Does a daughter have the right to write a family “tell-all” memoir that will upset her orderly, well-to-do family? The Providence Players of Fairfax County invite you to reflect on that question and more with its next production, “Other Desert Cities.”
The drama-comedy was nominated for multiple 2012 Tony Awards including Best Play and was a finalist for the 2012 Pulitzer Prize. Written by Jon Robin Baitz, the show focuses on the well-connected Wyeth family as daughter Brooke returns home to celebrate Christmas. Soon enough family life unravels as political views clash and family differences and secrets are brought to the light of day.
“This play has plenty of comedy, has a great plot and wonderfully, clearly drawn characters. They are clever people. The audience will care about them even if they don’t agree with their points of view,” said Tina Thronson, director of “Other Desert Cities.”
“The Wyeth family is obsessed with privacy. There is a sense of betrayal when the parents learn one of their two daughters wants to write about family secrets,” added Thronson. What is unique about this Providence Players production; Thronson will also play Polly Wyeth, one of the two sisters as well as directing the five member cast.
Where and When
Providence Players of Fairfax County present “Other Desert Cities” at the James Lee Community Center Theater, 2855 Annandale Road, Falls Church. Performances: March 13-28. Thursday, Friday and Saturday 7:30 p.m. Matinees at 2 p.m. March 15 & 22. Tickets: $17-$20. Call 703-425-6782 or visit http://www.providen…">www.providenceplaye….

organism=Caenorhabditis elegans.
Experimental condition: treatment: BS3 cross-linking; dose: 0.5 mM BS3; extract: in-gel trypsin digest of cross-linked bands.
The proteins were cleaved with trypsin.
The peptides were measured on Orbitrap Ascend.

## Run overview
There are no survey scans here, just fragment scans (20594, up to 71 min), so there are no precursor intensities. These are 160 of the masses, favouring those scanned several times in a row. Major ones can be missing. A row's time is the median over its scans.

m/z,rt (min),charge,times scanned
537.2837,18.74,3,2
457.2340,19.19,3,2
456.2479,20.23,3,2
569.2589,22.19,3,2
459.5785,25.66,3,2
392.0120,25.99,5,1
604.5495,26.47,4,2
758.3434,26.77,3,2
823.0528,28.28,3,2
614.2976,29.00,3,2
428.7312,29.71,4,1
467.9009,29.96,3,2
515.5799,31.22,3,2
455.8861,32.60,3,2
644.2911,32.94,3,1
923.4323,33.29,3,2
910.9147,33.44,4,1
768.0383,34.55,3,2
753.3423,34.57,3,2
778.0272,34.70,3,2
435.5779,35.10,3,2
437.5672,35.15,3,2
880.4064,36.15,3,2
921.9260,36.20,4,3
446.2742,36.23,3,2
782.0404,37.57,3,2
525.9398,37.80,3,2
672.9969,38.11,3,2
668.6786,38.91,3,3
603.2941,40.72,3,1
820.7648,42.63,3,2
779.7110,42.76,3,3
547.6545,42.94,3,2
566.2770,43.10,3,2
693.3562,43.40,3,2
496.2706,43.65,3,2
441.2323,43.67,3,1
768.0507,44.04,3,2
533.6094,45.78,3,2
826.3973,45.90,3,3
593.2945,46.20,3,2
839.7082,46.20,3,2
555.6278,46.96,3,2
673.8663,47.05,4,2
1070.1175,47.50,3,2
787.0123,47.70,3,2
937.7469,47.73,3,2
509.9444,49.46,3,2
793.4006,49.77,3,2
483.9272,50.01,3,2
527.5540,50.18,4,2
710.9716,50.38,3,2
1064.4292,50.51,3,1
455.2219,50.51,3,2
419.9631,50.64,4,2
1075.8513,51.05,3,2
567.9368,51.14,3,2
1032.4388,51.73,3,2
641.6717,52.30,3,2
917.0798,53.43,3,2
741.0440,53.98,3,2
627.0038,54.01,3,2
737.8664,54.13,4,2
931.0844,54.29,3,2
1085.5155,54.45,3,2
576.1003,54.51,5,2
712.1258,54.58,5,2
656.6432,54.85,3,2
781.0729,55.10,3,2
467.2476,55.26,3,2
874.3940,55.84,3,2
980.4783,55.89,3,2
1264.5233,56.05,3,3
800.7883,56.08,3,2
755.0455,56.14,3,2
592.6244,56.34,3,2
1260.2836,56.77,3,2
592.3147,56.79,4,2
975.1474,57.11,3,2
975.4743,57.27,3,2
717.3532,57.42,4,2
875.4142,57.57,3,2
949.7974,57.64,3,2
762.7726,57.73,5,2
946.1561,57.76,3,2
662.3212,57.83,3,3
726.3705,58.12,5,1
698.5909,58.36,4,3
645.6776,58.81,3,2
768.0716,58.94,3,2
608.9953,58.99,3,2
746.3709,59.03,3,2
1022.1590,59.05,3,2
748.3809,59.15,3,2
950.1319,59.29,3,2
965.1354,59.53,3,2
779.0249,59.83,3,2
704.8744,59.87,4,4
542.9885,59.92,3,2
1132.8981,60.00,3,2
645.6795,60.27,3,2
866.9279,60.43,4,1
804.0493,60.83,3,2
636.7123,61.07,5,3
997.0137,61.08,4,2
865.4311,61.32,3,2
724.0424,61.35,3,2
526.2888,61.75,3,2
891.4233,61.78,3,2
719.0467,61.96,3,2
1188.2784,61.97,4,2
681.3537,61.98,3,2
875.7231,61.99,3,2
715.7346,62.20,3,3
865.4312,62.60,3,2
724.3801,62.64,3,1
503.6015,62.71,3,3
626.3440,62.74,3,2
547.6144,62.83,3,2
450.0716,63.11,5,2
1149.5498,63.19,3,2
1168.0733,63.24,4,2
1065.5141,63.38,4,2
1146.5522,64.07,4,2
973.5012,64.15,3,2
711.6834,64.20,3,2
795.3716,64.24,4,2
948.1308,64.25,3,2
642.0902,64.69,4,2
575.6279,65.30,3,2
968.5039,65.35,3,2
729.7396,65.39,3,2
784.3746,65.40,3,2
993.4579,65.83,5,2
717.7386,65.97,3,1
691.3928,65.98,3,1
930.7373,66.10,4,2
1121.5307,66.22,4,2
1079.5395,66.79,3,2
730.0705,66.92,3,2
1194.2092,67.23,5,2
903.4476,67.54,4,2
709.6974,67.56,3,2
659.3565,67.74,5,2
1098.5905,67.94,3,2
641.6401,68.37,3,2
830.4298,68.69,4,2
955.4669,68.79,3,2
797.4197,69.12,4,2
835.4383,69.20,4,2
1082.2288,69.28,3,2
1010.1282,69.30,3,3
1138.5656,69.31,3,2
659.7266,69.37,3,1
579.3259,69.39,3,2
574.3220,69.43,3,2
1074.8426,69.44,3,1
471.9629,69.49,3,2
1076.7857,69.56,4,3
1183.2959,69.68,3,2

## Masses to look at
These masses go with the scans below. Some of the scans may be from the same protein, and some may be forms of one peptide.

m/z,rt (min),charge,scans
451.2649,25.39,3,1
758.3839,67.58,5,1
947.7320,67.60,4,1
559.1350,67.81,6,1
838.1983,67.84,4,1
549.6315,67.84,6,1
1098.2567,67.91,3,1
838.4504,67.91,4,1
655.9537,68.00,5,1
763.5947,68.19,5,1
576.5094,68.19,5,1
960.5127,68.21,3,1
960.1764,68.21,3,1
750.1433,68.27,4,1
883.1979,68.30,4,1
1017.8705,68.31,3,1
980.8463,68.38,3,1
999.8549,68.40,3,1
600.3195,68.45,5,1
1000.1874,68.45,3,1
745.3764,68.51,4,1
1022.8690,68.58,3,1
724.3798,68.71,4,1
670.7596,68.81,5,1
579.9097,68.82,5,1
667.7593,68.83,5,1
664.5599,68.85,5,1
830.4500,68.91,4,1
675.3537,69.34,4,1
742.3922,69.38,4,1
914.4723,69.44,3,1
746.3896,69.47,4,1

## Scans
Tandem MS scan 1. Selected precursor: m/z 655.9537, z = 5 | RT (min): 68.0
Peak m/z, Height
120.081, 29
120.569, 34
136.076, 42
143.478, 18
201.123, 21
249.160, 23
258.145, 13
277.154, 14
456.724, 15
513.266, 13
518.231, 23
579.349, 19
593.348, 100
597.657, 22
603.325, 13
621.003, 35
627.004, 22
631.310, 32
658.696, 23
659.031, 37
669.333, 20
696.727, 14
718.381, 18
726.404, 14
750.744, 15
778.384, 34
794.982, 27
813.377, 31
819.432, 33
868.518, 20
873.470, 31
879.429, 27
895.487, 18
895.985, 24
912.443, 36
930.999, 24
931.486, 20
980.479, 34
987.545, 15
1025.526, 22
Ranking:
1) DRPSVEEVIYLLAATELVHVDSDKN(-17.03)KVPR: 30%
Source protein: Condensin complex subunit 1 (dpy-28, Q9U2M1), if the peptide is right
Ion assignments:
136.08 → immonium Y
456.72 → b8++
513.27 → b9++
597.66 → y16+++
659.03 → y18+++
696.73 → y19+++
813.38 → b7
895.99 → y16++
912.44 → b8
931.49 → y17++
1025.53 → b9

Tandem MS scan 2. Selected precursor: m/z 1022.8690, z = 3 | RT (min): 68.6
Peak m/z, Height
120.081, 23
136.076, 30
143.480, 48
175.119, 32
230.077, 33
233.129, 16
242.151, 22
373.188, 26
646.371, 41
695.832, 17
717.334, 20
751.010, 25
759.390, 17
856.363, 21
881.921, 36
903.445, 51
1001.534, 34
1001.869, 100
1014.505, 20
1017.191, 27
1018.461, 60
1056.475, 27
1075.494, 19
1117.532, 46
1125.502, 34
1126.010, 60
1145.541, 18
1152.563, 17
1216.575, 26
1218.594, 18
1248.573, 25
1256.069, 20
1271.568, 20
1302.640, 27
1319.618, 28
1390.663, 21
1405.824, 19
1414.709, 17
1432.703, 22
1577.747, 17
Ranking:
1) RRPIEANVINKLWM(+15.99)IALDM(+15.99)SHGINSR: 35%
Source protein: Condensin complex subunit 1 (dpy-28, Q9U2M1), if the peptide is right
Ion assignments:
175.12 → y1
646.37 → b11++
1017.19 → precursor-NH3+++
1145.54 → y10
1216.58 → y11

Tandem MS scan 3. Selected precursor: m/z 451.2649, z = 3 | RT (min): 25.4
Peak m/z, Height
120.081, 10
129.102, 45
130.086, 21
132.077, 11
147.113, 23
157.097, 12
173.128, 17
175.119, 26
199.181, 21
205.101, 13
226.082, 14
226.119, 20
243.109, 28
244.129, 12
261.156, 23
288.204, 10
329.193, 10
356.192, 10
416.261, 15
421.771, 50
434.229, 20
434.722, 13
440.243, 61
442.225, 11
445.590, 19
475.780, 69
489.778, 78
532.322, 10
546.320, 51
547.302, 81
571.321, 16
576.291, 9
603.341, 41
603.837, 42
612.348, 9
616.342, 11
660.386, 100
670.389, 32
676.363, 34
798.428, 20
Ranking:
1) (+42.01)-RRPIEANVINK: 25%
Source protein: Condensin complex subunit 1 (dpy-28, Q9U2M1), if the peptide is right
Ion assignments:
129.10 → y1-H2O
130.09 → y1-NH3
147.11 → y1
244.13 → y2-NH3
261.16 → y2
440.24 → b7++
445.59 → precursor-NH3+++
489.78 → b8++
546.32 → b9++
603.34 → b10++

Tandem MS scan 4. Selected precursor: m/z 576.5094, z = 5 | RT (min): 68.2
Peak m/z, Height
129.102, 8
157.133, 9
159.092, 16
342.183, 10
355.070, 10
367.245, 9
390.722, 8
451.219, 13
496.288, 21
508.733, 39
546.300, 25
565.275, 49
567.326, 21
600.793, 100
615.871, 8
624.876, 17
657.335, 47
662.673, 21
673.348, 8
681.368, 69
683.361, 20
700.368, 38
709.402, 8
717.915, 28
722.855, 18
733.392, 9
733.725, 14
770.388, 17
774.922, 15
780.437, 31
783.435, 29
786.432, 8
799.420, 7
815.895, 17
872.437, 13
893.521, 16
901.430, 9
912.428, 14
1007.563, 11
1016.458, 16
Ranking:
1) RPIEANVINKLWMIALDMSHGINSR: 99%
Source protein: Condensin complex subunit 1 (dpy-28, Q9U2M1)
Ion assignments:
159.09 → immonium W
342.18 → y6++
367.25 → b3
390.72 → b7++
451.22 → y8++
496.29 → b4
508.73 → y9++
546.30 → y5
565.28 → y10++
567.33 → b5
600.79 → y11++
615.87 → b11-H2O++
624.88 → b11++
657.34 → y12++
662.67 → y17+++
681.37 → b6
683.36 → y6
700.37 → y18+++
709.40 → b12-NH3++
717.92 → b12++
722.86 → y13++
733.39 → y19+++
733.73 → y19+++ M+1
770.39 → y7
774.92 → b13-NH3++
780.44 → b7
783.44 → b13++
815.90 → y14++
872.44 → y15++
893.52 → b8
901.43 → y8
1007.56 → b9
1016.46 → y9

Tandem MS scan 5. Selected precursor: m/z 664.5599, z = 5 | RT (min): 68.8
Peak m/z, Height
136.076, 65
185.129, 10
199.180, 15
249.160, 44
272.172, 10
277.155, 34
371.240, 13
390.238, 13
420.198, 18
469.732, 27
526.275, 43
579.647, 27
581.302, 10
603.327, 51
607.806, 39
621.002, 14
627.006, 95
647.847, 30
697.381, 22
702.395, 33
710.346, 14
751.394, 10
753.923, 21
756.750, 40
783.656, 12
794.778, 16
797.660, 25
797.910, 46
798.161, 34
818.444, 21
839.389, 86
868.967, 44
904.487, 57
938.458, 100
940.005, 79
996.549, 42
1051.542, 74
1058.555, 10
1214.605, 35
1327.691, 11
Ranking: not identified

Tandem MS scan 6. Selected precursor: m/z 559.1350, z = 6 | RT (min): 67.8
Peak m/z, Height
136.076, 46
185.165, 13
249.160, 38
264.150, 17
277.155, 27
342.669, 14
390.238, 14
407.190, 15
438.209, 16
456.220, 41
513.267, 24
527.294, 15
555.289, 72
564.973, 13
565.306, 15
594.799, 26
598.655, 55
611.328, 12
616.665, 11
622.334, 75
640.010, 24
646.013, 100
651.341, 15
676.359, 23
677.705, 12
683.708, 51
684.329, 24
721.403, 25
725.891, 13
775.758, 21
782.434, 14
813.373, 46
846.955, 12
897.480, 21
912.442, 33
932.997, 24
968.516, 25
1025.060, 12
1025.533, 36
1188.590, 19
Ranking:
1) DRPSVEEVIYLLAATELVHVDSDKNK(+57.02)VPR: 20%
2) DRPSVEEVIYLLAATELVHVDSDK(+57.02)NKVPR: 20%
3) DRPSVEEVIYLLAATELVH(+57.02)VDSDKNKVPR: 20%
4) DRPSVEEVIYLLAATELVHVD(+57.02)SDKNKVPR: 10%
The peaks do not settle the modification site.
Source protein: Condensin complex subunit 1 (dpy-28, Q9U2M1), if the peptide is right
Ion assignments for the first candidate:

Brooke Wyeth is portrayed by Andra Whitt. “My character is so needy; yet so feverishly independent in her attitude. She is a collection of opposites; loving and selfish, incredibly uncertain yet thinks she knows who she is,” said Whitt in a recent interview.
“This is a wonderfully absorbing show with great storytelling and characters that are not clichés,” said cast member Barbara Gertzog as she described “Other Desert Cities.”
John Coscia plays the father, Lyman. “This is an actor’s dream of a well-written play,” noted Coscia. “The role is so different from who I am. And it’s great to have an opportunity to expand upon what I have done in the past.”
As a group, the actors indicated that “Other Desert Cities” delves into a family life with characters that are penetrating along with plenty of comedy and barbed words. As they have rehearsed over the weeks, they have become their own family giving their stage characters a real sense of family for the audience.
Plenty of vivid revelations and surprises await the audience. After all, should a family member just terrorize everyone else, especially her guilty parents? The stage is set to find out.